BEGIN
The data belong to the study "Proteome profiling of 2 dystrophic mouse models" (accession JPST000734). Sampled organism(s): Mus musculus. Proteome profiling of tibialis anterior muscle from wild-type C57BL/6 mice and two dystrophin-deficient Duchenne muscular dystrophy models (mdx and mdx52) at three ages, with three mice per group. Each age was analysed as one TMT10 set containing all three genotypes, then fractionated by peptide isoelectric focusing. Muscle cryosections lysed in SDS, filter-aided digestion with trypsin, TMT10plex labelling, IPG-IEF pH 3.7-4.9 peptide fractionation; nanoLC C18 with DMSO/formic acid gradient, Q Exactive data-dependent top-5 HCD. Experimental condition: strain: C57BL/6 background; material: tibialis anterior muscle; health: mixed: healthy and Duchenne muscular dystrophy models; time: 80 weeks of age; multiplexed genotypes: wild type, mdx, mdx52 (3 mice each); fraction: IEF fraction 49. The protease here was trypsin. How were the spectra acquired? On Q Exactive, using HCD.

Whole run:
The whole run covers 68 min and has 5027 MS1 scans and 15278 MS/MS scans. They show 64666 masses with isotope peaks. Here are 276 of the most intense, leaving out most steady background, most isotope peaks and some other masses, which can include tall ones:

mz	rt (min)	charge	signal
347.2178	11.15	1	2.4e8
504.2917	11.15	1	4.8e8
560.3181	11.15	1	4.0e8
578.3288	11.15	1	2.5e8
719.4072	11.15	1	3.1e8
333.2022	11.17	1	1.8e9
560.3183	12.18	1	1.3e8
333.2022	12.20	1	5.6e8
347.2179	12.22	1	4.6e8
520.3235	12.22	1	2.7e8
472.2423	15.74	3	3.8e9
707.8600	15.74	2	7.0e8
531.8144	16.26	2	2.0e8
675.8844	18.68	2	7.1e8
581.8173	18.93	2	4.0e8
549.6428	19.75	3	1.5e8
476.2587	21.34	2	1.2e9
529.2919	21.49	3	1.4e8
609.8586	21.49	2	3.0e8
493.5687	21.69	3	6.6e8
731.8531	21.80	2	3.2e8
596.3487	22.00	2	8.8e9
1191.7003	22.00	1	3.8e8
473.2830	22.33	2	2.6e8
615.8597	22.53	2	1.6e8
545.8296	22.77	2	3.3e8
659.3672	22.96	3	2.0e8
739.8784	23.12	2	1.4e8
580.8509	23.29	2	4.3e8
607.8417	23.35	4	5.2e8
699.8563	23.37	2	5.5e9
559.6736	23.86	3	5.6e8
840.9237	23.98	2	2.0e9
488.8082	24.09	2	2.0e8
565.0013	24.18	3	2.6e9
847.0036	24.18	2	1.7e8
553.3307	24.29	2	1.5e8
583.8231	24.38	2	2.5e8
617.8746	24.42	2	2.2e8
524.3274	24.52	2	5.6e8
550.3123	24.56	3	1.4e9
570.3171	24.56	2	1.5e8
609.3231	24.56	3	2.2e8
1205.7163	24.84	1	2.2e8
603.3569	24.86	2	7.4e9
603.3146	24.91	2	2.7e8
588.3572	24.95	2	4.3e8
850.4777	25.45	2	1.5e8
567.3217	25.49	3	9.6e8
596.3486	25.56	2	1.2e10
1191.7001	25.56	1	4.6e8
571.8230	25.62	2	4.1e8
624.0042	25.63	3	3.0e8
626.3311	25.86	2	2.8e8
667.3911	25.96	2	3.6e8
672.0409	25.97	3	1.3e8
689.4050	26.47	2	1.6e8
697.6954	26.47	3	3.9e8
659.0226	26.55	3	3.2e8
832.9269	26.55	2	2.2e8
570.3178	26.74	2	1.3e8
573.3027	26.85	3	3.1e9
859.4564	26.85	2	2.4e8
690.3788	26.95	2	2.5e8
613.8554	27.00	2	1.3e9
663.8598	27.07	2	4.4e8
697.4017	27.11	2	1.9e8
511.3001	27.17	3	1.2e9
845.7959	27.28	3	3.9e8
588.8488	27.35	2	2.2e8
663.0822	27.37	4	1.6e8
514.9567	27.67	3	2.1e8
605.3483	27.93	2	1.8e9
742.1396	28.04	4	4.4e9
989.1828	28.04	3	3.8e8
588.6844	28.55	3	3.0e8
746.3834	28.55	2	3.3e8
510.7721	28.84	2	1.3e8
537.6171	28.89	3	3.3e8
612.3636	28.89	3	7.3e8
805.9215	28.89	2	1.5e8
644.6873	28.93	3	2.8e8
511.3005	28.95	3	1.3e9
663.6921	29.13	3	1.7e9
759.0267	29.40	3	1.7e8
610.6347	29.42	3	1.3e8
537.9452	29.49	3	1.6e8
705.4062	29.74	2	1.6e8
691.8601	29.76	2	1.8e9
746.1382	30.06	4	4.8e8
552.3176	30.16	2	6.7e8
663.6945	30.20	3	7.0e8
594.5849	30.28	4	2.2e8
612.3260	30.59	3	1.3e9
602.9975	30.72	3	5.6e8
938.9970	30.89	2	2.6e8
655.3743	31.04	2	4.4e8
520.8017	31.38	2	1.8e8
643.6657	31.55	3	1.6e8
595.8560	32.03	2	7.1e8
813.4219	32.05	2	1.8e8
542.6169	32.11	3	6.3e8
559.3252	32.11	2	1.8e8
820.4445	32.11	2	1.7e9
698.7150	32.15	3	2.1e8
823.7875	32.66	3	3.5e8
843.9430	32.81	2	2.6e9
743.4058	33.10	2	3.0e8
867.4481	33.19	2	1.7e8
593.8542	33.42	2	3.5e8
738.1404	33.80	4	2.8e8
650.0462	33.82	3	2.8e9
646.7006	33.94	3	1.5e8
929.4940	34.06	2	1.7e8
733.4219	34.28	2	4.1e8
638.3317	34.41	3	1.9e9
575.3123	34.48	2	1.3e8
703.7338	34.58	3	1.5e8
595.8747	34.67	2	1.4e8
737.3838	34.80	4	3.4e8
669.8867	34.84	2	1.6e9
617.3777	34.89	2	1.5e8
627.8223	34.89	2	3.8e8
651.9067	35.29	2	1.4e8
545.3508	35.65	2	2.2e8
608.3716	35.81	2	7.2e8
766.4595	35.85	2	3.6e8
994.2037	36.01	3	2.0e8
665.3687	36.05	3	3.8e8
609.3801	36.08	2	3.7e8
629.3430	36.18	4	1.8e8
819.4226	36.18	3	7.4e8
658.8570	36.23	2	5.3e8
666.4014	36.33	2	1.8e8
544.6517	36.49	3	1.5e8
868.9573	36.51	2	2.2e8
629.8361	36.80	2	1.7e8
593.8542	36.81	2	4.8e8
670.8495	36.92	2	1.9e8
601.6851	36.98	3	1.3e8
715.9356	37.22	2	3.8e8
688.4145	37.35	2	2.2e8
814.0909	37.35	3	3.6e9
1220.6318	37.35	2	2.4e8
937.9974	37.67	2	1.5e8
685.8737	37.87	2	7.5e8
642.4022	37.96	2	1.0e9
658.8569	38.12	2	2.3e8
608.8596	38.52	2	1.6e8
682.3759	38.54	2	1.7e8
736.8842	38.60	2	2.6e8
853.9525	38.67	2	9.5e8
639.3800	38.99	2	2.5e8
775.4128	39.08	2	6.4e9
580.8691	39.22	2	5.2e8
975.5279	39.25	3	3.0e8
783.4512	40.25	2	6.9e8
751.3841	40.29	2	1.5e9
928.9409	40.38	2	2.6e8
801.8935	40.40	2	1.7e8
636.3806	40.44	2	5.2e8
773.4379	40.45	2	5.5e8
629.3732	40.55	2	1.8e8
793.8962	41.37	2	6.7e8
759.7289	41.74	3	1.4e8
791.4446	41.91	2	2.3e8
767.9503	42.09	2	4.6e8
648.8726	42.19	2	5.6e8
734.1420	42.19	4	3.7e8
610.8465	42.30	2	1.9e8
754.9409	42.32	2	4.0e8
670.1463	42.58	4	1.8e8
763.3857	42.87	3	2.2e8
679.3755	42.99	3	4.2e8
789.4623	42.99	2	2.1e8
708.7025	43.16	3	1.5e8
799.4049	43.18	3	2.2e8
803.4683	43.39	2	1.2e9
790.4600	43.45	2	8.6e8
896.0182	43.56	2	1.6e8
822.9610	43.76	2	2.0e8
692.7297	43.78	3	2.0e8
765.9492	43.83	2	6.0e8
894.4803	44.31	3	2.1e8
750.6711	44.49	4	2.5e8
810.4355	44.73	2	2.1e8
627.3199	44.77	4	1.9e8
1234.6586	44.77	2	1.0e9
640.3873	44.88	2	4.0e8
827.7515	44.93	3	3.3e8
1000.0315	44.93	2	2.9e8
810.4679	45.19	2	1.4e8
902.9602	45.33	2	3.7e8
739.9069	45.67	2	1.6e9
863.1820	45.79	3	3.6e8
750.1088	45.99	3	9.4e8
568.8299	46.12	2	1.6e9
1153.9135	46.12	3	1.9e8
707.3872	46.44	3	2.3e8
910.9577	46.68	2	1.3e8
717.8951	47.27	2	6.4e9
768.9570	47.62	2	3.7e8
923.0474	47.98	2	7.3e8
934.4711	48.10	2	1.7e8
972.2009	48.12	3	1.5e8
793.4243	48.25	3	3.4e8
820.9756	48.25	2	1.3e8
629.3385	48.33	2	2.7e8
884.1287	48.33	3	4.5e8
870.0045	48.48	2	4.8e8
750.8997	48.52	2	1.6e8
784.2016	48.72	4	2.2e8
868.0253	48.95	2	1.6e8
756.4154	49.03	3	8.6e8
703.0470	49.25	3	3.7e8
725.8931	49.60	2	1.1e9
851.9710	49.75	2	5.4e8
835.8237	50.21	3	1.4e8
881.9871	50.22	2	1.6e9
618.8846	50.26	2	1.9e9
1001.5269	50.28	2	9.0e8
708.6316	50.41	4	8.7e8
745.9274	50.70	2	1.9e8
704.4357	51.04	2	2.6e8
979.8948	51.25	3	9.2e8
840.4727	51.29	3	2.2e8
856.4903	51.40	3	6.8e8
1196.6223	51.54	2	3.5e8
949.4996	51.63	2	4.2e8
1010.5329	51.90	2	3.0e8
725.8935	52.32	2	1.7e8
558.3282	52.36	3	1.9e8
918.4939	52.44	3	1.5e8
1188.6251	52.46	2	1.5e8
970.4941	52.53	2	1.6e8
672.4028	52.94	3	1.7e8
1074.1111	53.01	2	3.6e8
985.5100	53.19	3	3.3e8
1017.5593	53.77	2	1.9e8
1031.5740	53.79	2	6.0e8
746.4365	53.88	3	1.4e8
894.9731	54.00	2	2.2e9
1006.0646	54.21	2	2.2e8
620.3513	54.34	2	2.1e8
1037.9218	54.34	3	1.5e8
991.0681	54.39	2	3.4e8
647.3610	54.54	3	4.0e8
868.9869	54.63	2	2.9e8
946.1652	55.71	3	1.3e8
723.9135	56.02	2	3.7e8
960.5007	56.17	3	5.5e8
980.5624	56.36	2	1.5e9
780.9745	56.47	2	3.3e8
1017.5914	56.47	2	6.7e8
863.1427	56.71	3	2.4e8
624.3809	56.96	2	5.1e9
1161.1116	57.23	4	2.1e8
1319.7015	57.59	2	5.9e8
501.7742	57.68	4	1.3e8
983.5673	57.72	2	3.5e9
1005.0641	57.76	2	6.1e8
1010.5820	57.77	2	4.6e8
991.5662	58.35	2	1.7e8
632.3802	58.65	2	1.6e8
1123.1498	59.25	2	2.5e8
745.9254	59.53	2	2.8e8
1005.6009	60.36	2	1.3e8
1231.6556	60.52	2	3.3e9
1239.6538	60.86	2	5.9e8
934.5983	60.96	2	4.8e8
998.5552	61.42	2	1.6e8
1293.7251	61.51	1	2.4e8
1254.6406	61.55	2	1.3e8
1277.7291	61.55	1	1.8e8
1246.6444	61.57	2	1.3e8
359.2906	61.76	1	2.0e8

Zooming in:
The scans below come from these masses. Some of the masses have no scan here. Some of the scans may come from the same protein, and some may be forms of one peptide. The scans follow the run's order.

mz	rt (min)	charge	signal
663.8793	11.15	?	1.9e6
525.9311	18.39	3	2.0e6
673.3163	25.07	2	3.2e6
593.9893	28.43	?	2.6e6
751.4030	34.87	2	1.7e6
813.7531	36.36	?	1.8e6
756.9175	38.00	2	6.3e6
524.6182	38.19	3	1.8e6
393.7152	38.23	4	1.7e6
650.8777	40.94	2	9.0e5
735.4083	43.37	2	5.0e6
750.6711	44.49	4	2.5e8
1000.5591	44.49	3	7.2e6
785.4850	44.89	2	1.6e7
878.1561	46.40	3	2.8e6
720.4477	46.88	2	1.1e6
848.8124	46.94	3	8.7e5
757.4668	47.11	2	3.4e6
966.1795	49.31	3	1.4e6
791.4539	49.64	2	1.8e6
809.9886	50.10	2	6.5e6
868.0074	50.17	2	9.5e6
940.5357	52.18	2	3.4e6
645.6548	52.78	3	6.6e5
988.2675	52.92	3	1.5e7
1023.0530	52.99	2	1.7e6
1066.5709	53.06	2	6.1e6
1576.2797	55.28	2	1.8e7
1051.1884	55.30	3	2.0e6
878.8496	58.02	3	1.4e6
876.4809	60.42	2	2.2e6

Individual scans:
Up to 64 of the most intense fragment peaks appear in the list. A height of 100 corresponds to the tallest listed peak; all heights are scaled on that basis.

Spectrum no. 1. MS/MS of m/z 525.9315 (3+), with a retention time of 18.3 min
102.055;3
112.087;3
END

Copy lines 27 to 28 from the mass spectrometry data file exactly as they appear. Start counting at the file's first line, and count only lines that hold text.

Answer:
1191.7003	22.00	1	3.8e8
473.2830	22.33	2	2.6e8